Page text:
On February 1, 2013, in the Matter of the Estate of Lucille Sand, Docket No. A-4524-10T4, the New Jersey Appellate Division reversed the trial court’s decision as to the invocation of the in terrorem clause of the Decedent’s will and assessment of counsel fees.
By way of background, the Decedent executed a Will on December 4, 2002and a codicil on February 2, 2005. The Decedent died on March 12, leaving four children. The Plaintiff brought suit naming her three siblings as Defendants, and also filed a caveat alleging undue influence, fraud, lack of testamentary capacity and forgery. Two siblings filed to have the Will admitted to probate and to be appointed co-executrices. The probate judge granted summary judgment in favor of the defendants and ordered the Will and codicil admitted to probate.
The Plaintiff then filed a nine-count Complaint in the Family Part using fictitious names for all the parties. She alleged that her mother’s will breached a prenuptial agreement, sought past and present child support and alleged embezzlement and fraud. She also alleged her mother stole and misused funds left to her by her father and grandmother. She alleged that one sister committed a tort because of an arrest and conviction of criminal behavior. She alleged another sister committed intentional infliction of emotional by sending cards expressing love for the Plaintiff while she was actually conspiring to deprive the Plaintiff of her inheritance. Another count involved the death of a dog.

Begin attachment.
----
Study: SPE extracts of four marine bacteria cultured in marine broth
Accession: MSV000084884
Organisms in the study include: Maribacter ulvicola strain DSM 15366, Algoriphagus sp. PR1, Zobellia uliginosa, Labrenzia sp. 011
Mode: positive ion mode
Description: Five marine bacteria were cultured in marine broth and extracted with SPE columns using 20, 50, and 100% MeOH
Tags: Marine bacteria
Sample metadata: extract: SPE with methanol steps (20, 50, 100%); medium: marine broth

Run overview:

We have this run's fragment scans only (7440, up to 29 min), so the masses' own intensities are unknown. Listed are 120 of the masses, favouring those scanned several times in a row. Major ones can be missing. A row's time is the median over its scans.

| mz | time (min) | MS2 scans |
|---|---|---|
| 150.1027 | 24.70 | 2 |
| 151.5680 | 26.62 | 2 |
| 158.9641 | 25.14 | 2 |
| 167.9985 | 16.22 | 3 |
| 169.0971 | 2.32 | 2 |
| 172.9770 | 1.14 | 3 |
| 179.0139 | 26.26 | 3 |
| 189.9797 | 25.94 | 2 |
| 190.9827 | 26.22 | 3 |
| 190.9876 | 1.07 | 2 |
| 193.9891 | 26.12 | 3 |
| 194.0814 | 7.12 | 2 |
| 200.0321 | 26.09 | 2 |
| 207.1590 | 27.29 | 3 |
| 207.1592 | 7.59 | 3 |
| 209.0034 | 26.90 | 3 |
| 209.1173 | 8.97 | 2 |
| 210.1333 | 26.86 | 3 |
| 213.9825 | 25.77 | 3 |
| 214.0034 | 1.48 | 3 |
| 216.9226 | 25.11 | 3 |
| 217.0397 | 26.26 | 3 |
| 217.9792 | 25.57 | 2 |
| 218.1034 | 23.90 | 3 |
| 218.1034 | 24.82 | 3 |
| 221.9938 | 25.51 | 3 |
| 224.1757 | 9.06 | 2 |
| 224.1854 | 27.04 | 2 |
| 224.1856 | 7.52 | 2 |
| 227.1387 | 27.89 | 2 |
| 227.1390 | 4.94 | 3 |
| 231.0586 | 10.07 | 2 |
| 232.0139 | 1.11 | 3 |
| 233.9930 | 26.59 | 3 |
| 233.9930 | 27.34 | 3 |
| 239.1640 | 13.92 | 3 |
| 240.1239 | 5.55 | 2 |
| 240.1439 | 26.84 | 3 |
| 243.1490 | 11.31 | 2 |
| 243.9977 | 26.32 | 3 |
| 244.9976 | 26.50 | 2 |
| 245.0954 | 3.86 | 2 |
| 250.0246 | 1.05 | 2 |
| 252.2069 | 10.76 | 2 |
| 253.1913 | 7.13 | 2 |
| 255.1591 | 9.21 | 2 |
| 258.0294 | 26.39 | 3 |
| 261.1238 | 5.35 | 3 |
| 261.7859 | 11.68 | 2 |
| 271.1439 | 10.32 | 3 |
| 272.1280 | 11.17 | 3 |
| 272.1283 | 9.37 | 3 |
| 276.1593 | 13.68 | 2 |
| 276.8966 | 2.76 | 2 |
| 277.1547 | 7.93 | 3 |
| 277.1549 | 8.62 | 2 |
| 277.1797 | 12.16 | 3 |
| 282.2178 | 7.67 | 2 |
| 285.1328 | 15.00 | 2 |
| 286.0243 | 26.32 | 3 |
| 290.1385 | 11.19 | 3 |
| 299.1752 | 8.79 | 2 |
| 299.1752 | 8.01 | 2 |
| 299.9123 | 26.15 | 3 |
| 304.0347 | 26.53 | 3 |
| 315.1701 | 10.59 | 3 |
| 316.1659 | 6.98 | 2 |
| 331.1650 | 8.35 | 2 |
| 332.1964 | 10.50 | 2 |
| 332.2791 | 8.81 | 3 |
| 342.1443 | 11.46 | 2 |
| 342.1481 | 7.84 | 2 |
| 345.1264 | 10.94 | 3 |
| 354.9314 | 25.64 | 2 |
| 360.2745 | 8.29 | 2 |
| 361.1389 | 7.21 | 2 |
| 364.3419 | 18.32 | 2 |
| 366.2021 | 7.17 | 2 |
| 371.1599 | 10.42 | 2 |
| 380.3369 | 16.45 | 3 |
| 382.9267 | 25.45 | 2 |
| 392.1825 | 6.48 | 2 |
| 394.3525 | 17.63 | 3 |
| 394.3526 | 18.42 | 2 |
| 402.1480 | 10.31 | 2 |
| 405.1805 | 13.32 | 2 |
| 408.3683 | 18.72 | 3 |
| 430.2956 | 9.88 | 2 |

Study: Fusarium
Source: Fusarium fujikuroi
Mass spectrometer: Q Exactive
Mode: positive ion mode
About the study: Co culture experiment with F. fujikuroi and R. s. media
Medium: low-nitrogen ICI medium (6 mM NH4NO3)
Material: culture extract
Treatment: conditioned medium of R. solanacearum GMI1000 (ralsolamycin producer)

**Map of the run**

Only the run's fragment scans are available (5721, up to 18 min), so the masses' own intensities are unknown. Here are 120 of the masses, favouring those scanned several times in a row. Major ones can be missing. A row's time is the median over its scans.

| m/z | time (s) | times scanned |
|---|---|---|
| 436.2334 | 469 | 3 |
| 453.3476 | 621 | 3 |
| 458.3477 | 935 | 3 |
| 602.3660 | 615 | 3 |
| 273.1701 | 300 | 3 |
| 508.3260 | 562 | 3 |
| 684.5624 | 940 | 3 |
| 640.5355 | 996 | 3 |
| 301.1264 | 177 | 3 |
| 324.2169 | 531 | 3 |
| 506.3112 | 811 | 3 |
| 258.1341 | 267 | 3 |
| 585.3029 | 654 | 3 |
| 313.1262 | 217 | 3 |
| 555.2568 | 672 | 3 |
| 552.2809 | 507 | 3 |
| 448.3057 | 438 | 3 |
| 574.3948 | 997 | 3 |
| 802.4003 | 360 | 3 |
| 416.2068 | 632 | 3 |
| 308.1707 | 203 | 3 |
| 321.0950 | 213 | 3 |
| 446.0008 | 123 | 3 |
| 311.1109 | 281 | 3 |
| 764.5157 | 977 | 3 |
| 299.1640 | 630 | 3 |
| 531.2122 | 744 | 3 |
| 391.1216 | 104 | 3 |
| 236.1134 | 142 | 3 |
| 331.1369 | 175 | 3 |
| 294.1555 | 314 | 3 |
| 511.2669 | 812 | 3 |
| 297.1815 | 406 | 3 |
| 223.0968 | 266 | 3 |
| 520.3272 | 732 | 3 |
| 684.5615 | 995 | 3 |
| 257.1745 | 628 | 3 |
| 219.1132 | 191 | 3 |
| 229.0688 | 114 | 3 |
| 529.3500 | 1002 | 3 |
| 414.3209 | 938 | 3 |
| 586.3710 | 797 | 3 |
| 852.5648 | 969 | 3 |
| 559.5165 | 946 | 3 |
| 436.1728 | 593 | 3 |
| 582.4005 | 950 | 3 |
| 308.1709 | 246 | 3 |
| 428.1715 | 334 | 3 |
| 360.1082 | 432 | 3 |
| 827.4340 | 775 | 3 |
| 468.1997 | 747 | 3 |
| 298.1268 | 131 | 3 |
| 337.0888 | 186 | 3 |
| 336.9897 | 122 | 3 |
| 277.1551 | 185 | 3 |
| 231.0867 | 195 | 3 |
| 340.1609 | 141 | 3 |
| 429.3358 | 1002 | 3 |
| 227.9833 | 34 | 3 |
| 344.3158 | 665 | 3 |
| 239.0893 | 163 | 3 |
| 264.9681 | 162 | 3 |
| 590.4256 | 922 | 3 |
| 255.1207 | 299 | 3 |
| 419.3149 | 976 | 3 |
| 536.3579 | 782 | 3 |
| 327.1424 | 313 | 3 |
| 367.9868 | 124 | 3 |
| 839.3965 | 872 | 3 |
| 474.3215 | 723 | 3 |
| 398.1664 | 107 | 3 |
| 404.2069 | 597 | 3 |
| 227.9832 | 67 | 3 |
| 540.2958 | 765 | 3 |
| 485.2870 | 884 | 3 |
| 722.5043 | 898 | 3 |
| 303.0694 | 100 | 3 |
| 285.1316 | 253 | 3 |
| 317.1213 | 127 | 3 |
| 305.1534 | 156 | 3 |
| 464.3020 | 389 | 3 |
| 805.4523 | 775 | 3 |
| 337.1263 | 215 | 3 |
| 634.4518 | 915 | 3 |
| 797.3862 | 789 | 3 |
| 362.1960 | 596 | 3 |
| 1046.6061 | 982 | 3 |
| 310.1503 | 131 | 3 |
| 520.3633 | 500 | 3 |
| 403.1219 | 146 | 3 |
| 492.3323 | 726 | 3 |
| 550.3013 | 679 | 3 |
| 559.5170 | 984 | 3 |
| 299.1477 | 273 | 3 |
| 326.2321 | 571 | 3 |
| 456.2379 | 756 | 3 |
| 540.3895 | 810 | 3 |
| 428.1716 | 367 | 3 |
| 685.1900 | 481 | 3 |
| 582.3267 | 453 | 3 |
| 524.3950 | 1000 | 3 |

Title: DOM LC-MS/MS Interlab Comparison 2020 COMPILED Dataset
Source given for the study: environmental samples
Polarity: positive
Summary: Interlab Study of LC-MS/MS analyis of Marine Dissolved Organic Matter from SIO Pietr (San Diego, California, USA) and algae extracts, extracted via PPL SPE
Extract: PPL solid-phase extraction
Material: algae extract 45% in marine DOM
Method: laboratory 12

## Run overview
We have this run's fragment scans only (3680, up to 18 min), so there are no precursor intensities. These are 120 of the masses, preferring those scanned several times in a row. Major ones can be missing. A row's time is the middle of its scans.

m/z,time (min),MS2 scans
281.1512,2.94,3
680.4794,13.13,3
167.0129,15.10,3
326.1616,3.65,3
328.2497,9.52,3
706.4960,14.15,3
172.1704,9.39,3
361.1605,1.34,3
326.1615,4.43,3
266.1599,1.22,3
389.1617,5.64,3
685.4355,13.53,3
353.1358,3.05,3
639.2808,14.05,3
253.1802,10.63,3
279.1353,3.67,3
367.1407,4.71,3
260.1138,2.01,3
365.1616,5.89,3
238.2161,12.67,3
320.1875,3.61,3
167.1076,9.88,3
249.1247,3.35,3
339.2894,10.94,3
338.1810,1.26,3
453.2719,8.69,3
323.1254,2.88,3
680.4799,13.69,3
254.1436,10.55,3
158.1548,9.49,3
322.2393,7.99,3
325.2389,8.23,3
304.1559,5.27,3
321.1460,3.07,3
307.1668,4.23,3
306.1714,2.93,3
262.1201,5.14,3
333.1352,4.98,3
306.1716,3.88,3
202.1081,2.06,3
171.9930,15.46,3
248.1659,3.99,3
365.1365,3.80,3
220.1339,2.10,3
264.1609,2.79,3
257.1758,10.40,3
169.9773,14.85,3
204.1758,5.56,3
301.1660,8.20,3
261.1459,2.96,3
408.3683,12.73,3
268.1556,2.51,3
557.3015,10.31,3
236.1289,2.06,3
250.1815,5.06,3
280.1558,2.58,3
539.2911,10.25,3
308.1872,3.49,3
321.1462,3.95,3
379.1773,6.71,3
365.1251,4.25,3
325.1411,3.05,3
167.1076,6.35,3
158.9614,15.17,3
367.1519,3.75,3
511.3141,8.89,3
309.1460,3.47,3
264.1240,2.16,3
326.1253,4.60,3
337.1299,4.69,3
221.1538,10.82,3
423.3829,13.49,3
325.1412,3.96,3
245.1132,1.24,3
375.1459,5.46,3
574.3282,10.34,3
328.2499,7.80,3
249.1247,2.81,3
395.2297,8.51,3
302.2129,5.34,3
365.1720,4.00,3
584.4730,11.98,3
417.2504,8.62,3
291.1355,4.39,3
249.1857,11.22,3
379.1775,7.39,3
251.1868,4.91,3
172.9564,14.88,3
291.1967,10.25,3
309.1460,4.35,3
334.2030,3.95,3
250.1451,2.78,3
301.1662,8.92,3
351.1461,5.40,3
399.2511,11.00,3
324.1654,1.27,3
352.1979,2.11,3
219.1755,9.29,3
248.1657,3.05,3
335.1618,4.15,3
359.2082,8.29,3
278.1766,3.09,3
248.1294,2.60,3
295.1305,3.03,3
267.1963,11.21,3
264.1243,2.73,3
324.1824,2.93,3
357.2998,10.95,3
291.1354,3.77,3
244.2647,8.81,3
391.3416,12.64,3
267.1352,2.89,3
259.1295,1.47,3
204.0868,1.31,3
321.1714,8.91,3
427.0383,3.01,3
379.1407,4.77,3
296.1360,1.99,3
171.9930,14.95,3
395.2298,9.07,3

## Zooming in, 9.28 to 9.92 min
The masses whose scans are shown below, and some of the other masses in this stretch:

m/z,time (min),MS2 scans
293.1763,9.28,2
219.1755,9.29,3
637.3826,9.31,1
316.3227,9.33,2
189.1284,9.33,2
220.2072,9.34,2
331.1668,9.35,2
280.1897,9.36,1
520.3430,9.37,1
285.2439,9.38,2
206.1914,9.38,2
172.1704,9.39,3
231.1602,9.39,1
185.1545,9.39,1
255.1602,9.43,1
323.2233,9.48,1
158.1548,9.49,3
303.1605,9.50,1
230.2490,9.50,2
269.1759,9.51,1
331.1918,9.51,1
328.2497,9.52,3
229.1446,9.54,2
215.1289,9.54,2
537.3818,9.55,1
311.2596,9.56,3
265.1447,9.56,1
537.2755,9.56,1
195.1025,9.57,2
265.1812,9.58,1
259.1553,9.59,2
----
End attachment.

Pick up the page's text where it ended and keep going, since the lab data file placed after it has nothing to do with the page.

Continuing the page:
A series of motions were filed with the trial judge treating the Defendant’s motion to dismiss as a motion for summary judgment which was granted. The motion judge also decided to enforce the in terrorem clause in the Will and revoked the $25,000 bequest to Plaintiff on the ground that Plaintiff had no probable cause for contesting the will. The motion judge also held that the Defendants were entitled to counsel fees under N.J.S.A. 2A:15-59.1 due the frivolous nature of the litigation. On appeal the Plaintiff raised twenty-nine issues.
Noting that the vast majority of the issues lacked sufficient merit to warrant extended discussion in a written opinion, the Appellate Division found that the motion judge erred in two aspects. The opinion found that since the Will had already been admitted to probate, the Family Part judge should not have enforced the in terrorem clause. The probate judge had relied upon N.J.S.A. 3B:3-47. Second, the Appellate Division held that the motion judge also erred in assessing fees for frivolous litigation against the Plaintiff. Although the Plaintiff’s claims were fanciful in nature, the Defendants did not send the required safe harbor letter. R. 1:4-8(b)(1); N.J.S.A. 2A:15-59.1.